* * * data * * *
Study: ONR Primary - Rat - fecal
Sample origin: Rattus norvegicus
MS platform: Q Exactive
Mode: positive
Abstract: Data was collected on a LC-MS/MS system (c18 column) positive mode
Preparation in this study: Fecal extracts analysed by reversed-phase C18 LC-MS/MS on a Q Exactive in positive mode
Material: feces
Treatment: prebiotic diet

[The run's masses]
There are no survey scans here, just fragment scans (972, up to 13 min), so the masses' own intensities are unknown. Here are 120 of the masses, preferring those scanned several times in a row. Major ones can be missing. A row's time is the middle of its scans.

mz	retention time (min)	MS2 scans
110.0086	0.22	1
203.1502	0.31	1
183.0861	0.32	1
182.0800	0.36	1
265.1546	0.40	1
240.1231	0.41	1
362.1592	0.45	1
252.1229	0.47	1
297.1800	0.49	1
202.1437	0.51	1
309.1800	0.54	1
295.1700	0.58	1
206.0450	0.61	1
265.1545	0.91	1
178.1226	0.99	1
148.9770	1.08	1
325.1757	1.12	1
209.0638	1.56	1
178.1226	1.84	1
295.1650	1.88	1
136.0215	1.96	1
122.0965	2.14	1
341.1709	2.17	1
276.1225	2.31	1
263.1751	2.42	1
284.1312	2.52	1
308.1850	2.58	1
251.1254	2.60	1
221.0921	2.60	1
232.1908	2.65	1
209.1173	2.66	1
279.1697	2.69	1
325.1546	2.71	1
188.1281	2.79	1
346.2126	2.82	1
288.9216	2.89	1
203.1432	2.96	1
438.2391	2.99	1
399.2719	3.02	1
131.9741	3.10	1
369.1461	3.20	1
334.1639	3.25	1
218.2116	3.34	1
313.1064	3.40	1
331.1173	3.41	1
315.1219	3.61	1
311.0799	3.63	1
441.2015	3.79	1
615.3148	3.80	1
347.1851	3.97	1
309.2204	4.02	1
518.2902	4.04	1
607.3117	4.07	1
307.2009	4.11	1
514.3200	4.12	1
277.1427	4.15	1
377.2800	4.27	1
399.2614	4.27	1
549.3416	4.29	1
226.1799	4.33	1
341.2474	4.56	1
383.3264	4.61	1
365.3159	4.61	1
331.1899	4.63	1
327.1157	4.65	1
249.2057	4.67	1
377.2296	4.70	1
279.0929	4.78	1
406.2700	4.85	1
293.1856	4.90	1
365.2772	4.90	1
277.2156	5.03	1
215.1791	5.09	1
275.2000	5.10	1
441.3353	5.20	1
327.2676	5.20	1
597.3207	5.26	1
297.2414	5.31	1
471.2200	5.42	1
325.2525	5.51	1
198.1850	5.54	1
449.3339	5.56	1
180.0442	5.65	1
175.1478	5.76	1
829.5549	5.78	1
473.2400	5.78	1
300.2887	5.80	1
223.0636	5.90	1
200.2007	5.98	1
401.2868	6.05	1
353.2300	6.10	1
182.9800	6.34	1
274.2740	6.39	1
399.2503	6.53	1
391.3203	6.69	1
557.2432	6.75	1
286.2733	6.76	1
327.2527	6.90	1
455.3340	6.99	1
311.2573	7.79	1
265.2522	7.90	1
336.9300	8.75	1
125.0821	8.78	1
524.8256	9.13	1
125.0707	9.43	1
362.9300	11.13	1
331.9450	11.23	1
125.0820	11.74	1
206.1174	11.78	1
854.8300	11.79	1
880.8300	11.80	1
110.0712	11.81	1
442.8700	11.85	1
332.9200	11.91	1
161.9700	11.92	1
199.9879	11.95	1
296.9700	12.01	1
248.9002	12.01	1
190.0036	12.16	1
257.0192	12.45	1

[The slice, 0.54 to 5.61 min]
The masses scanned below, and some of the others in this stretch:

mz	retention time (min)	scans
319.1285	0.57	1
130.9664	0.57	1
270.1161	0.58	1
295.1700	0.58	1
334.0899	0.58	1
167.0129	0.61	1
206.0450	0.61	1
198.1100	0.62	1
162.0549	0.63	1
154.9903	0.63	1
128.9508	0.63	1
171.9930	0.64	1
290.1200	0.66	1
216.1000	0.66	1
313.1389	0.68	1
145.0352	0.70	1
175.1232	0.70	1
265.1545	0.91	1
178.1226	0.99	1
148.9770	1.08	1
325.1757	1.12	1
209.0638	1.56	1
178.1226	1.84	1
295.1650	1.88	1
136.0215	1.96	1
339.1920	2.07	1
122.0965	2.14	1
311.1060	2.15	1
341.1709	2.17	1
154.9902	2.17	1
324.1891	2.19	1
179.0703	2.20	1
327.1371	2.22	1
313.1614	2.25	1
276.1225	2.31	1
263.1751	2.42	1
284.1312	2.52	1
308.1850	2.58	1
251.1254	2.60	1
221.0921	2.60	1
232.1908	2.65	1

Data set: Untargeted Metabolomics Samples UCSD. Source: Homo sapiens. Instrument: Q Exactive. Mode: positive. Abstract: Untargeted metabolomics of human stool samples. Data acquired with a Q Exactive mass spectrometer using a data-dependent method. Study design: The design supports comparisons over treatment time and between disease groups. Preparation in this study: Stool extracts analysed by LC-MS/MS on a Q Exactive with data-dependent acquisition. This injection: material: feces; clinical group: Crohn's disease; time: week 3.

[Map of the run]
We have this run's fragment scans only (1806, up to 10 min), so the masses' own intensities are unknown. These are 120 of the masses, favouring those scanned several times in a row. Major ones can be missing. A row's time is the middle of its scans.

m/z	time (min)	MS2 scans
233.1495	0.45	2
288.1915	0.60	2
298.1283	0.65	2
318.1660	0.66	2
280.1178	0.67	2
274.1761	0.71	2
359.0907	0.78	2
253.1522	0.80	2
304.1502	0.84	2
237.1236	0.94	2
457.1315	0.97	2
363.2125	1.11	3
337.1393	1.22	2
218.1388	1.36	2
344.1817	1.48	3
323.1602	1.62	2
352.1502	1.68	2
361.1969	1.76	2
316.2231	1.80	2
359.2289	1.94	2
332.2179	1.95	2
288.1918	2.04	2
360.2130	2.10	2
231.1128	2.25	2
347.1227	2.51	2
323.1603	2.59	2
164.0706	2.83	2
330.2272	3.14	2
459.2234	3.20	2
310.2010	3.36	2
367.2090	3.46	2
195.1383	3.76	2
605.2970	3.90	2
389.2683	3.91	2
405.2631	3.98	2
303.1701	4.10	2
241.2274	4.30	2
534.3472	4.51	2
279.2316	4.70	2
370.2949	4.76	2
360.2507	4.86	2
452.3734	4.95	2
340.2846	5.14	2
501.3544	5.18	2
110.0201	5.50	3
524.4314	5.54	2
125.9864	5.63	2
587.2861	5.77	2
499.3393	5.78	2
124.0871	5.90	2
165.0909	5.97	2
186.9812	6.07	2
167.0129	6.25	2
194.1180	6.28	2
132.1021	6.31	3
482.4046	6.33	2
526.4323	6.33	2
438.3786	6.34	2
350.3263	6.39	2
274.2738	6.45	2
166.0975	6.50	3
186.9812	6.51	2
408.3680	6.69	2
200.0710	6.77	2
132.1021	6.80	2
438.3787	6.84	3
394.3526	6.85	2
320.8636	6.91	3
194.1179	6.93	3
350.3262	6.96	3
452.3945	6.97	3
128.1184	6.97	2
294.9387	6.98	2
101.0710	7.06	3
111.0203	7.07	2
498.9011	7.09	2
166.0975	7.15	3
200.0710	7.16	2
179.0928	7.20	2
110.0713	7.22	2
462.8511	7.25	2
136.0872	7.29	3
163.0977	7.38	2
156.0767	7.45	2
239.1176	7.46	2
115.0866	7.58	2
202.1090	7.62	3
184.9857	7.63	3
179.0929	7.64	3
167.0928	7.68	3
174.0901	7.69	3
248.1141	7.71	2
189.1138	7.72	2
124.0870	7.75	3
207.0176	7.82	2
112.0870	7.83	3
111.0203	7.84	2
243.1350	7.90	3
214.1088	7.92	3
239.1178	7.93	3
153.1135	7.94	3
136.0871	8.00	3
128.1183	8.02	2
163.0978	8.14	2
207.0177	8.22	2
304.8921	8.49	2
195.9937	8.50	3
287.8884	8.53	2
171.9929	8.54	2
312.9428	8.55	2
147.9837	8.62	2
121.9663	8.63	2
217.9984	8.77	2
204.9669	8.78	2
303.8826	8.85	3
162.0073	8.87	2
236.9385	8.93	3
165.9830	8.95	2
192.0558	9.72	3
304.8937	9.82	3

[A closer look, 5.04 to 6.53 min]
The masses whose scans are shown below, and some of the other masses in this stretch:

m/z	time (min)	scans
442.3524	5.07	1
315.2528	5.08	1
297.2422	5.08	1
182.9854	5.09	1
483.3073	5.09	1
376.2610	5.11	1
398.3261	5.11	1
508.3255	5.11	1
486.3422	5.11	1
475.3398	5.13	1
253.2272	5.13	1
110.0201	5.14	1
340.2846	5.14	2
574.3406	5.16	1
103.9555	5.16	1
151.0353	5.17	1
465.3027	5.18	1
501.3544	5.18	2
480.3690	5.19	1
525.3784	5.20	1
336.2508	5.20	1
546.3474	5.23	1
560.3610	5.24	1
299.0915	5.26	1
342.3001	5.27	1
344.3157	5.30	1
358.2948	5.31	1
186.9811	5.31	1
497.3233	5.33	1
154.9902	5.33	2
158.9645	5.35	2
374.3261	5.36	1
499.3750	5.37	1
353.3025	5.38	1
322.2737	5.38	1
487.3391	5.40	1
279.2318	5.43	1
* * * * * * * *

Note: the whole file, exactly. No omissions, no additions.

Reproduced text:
Study: ONR Primary - Rat - fecal
Sample origin: Rattus norvegicus
MS platform: Q Exactive
Mode: positive
Abstract: Data was collected on a LC-MS/MS system (c18 column) positive mode
Preparation in this study: Fecal extracts analysed by reversed-phase C18 LC-MS/MS on a Q Exactive in positive mode
Material: feces
Treatment: prebiotic diet

[The run's masses]
There are no survey scans here, just fragment scans (972, up to 13 min), so the masses' own intensities are unknown. Here are 120 of the masses, preferring those scanned several times in a row. Major ones can be missing. A row's time is the middle of its scans.

mz	retention time (min)	MS2 scans
110.0086	0.22	1
203.1502	0.31	1
183.0861	0.32	1
182.0800	0.36	1
265.1546	0.40	1
240.1231	0.41	1
362.1592	0.45	1
252.1229	0.47	1
297.1800	0.49	1
202.1437	0.51	1
309.1800	0.54	1
295.1700	0.58	1
206.0450	0.61	1
265.1545	0.91	1
178.1226	0.99	1
148.9770	1.08	1
325.1757	1.12	1
209.0638	1.56	1
178.1226	1.84	1
295.1650	1.88	1
136.0215	1.96	1
122.0965	2.14	1
341.1709	2.17	1
276.1225	2.31	1
263.1751	2.42	1
284.1312	2.52	1
308.1850	2.58	1
251.1254	2.60	1
221.0921	2.60	1
232.1908	2.65	1
209.1173	2.66	1
279.1697	2.69	1
325.1546	2.71	1
188.1281	2.79	1
346.2126	2.82	1
288.9216	2.89	1
203.1432	2.96	1
438.2391	2.99	1
399.2719	3.02	1
131.9741	3.10	1
369.1461	3.20	1
334.1639	3.25	1
218.2116	3.34	1
313.1064	3.40	1
331.1173	3.41	1
315.1219	3.61	1
311.0799	3.63	1
441.2015	3.79	1
615.3148	3.80	1
347.1851	3.97	1
309.2204	4.02	1
518.2902	4.04	1
607.3117	4.07	1
307.2009	4.11	1
514.3200	4.12	1
277.1427	4.15	1
377.2800	4.27	1
399.2614	4.27	1
549.3416	4.29	1
226.1799	4.33	1
341.2474	4.56	1
383.3264	4.61	1
365.3159	4.61	1
331.1899	4.63	1
327.1157	4.65	1
249.2057	4.67	1
377.2296	4.70	1
279.0929	4.78	1
406.2700	4.85	1
293.1856	4.90	1
365.2772	4.90	1
277.2156	5.03	1
215.1791	5.09	1
275.2000	5.10	1
441.3353	5.20	1
327.2676	5.20	1
597.3207	5.26	1
297.2414	5.31	1
471.2200	5.42	1
325.2525	5.51	1
198.1850	5.54	1
449.3339	5.56	1
180.0442	5.65	1
175.1478	5.76	1
829.5549	5.78	1
473.2400	5.78	1
300.2887	5.80	1
223.0636	5.90	1
200.2007	5.98	1
401.2868	6.05	1
353.2300	6.10	1
182.9800	6.34	1
274.2740	6.39	1
399.2503	6.53	1
391.3203	6.69	1
557.2432	6.75	1
286.2733	6.76	1
327.2527	6.90	1
455.3340	6.99	1
311.2573	7.79	1
265.2522	7.90	1
336.9300	8.75	1
125.0821	8.78	1
524.8256	9.13	1
125.0707	9.43	1
362.9300	11.13	1
331.9450	11.23	1
125.0820	11.74	1
206.1174	11.78	1
854.8300	11.79	1
880.8300	11.80	1
110.0712	11.81	1
442.8700	11.85	1
332.9200	11.91	1
161.9700	11.92	1
199.9879	11.95	1
296.9700	12.01	1
248.9002	12.01	1
190.0036	12.16	1
257.0192	12.45	1

[The slice, 0.54 to 5.61 min]
The masses scanned below, and some of the others in this stretch:

mz	retention time (min)	scans
319.1285	0.57	1
130.9664	0.57	1
270.1161	0.58	1
295.1700	0.58	1
334.0899	0.58	1
167.0129	0.61	1
206.0450	0.61	1
198.1100	0.62	1
162.0549	0.63	1
154.9903	0.63	1
128.9508	0.63	1
171.9930	0.64	1
290.1200	0.66	1
216.1000	0.66	1
313.1389	0.68	1
145.0352	0.70	1
175.1232	0.70	1
265.1545	0.91	1
178.1226	0.99	1
148.9770	1.08	1
325.1757	1.12	1
209.0638	1.56	1
178.1226	1.84	1
295.1650	1.88	1
136.0215	1.96	1
339.1920	2.07	1
122.0965	2.14	1
311.1060	2.15	1
341.1709	2.17	1
154.9902	2.17	1
324.1891	2.19	1
179.0703	2.20	1
327.1371	2.22	1
313.1614	2.25	1
276.1225	2.31	1
263.1751	2.42	1
284.1312	2.52	1
308.1850	2.58	1
251.1254	2.60	1
221.0921	2.60	1
232.1908	2.65	1

Data set: Untargeted Metabolomics Samples UCSD. Source: Homo sapiens. Instrument: Q Exactive. Mode: positive. Abstract: Untargeted metabolomics of human stool samples. Data acquired with a Q Exactive mass spectrometer using a data-dependent method. Study design: The design supports comparisons over treatment time and between disease groups. Preparation in this study: Stool extracts analysed by LC-MS/MS on a Q Exactive with data-dependent acquisition. This injection: material: feces; clinical group: Crohn's disease; time: week 3.

[Map of the run]
We have this run's fragment scans only (1806, up to 10 min), so the masses' own intensities are unknown. These are 120 of the masses, favouring those scanned several times in a row. Major ones can be missing. A row's time is the middle of its scans.

m/z	time (min)	MS2 scans
233.1495	0.45	2
288.1915	0.60	2
298.1283	0.65	2
318.1660	0.66	2
280.1178	0.67	2
274.1761	0.71	2
359.0907	0.78	2
253.1522	0.80	2
304.1502	0.84	2
237.1236	0.94	2
457.1315	0.97	2
363.2125	1.11	3
337.1393	1.22	2
218.1388	1.36	2
344.1817	1.48	3
323.1602	1.62	2
352.1502	1.68	2
361.1969	1.76	2
316.2231	1.80	2
359.2289	1.94	2
332.2179	1.95	2
288.1918	2.04	2
360.2130	2.10	2
231.1128	2.25	2
347.1227	2.51	2
323.1603	2.59	2
164.0706	2.83	2
330.2272	3.14	2
459.2234	3.20	2
310.2010	3.36	2
367.2090	3.46	2
195.1383	3.76	2
605.2970	3.90	2
389.2683	3.91	2
405.2631	3.98	2
303.1701	4.10	2
241.2274	4.30	2
534.3472	4.51	2
279.2316	4.70	2
370.2949	4.76	2
360.2507	4.86	2
452.3734	4.95	2
340.2846	5.14	2
501.3544	5.18	2
110.0201	5.50	3
524.4314	5.54	2
125.9864	5.63	2
587.2861	5.77	2
499.3393	5.78	2
124.0871	5.90	2
165.0909	5.97	2
186.9812	6.07	2
167.0129	6.25	2
194.1180	6.28	2
132.1021	6.31	3
482.4046	6.33	2
526.4323	6.33	2
438.3786	6.34	2
350.3263	6.39	2
274.2738	6.45	2
166.0975	6.50	3
186.9812	6.51	2
408.3680	6.69	2
200.0710	6.77	2
132.1021	6.80	2
438.3787	6.84	3
394.3526	6.85	2
320.8636	6.91	3
194.1179	6.93	3
350.3262	6.96	3
452.3945	6.97	3
128.1184	6.97	2
294.9387	6.98	2
101.0710	7.06	3
111.0203	7.07	2
498.9011	7.09	2
166.0975	7.15	3
200.0710	7.16	2
179.0928	7.20	2
110.0713	7.22	2
462.8511	7.25	2
136.0872	7.29	3
163.0977	7.38	2
156.0767	7.45	2
239.1176	7.46	2
115.0866	7.58	2
202.1090	7.62	3
184.9857	7.63	3
179.0929	7.64	3
167.0928	7.68	3
174.0901	7.69	3
248.1141	7.71	2
189.1138	7.72	2
124.0870	7.75	3
207.0176	7.82	2
112.0870	7.83	3
111.0203	7.84	2
243.1350	7.90	3
214.1088	7.92	3
239.1178	7.93	3
153.1135	7.94	3
136.0871	8.00	3
128.1183	8.02	2
163.0978	8.14	2
207.0177	8.22	2
304.8921	8.49	2
195.9937	8.50	3
287.8884	8.53	2
171.9929	8.54	2
312.9428	8.55	2
147.9837	8.62	2
121.9663	8.63	2
217.9984	8.77	2
204.9669	8.78	2
303.8826	8.85	3
162.0073	8.87	2
236.9385	8.93	3
165.9830	8.95	2
192.0558	9.72	3
304.8937	9.82	3

[A closer look, 5.04 to 6.53 min]
The masses whose scans are shown below, and some of the other masses in this stretch:

m/z	time (min)	scans
442.3524	5.07	1
315.2528	5.08	1
297.2422	5.08	1
182.9854	5.09	1
483.3073	5.09	1
376.2610	5.11	1
398.3261	5.11	1
508.3255	5.11	1
486.3422	5.11	1
475.3398	5.13	1
253.2272	5.13	1
110.0201	5.14	1
340.2846	5.14	2
574.3406	5.16	1
103.9555	5.16	1
151.0353	5.17	1
465.3027	5.18	1
501.3544	5.18	2
480.3690	5.19	1
525.3784	5.20	1
336.2508	5.20	1
546.3474	5.23	1
560.3610	5.24	1
299.0915	5.26	1
342.3001	5.27	1
344.3157	5.30	1
358.2948	5.31	1
186.9811	5.31	1
497.3233	5.33	1
154.9902	5.33	2
158.9645	5.35	2
374.3261	5.36	1
499.3750	5.37	1
353.3025	5.38	1
322.2737	5.38	1
487.3391	5.40	1
279.2318	5.43	1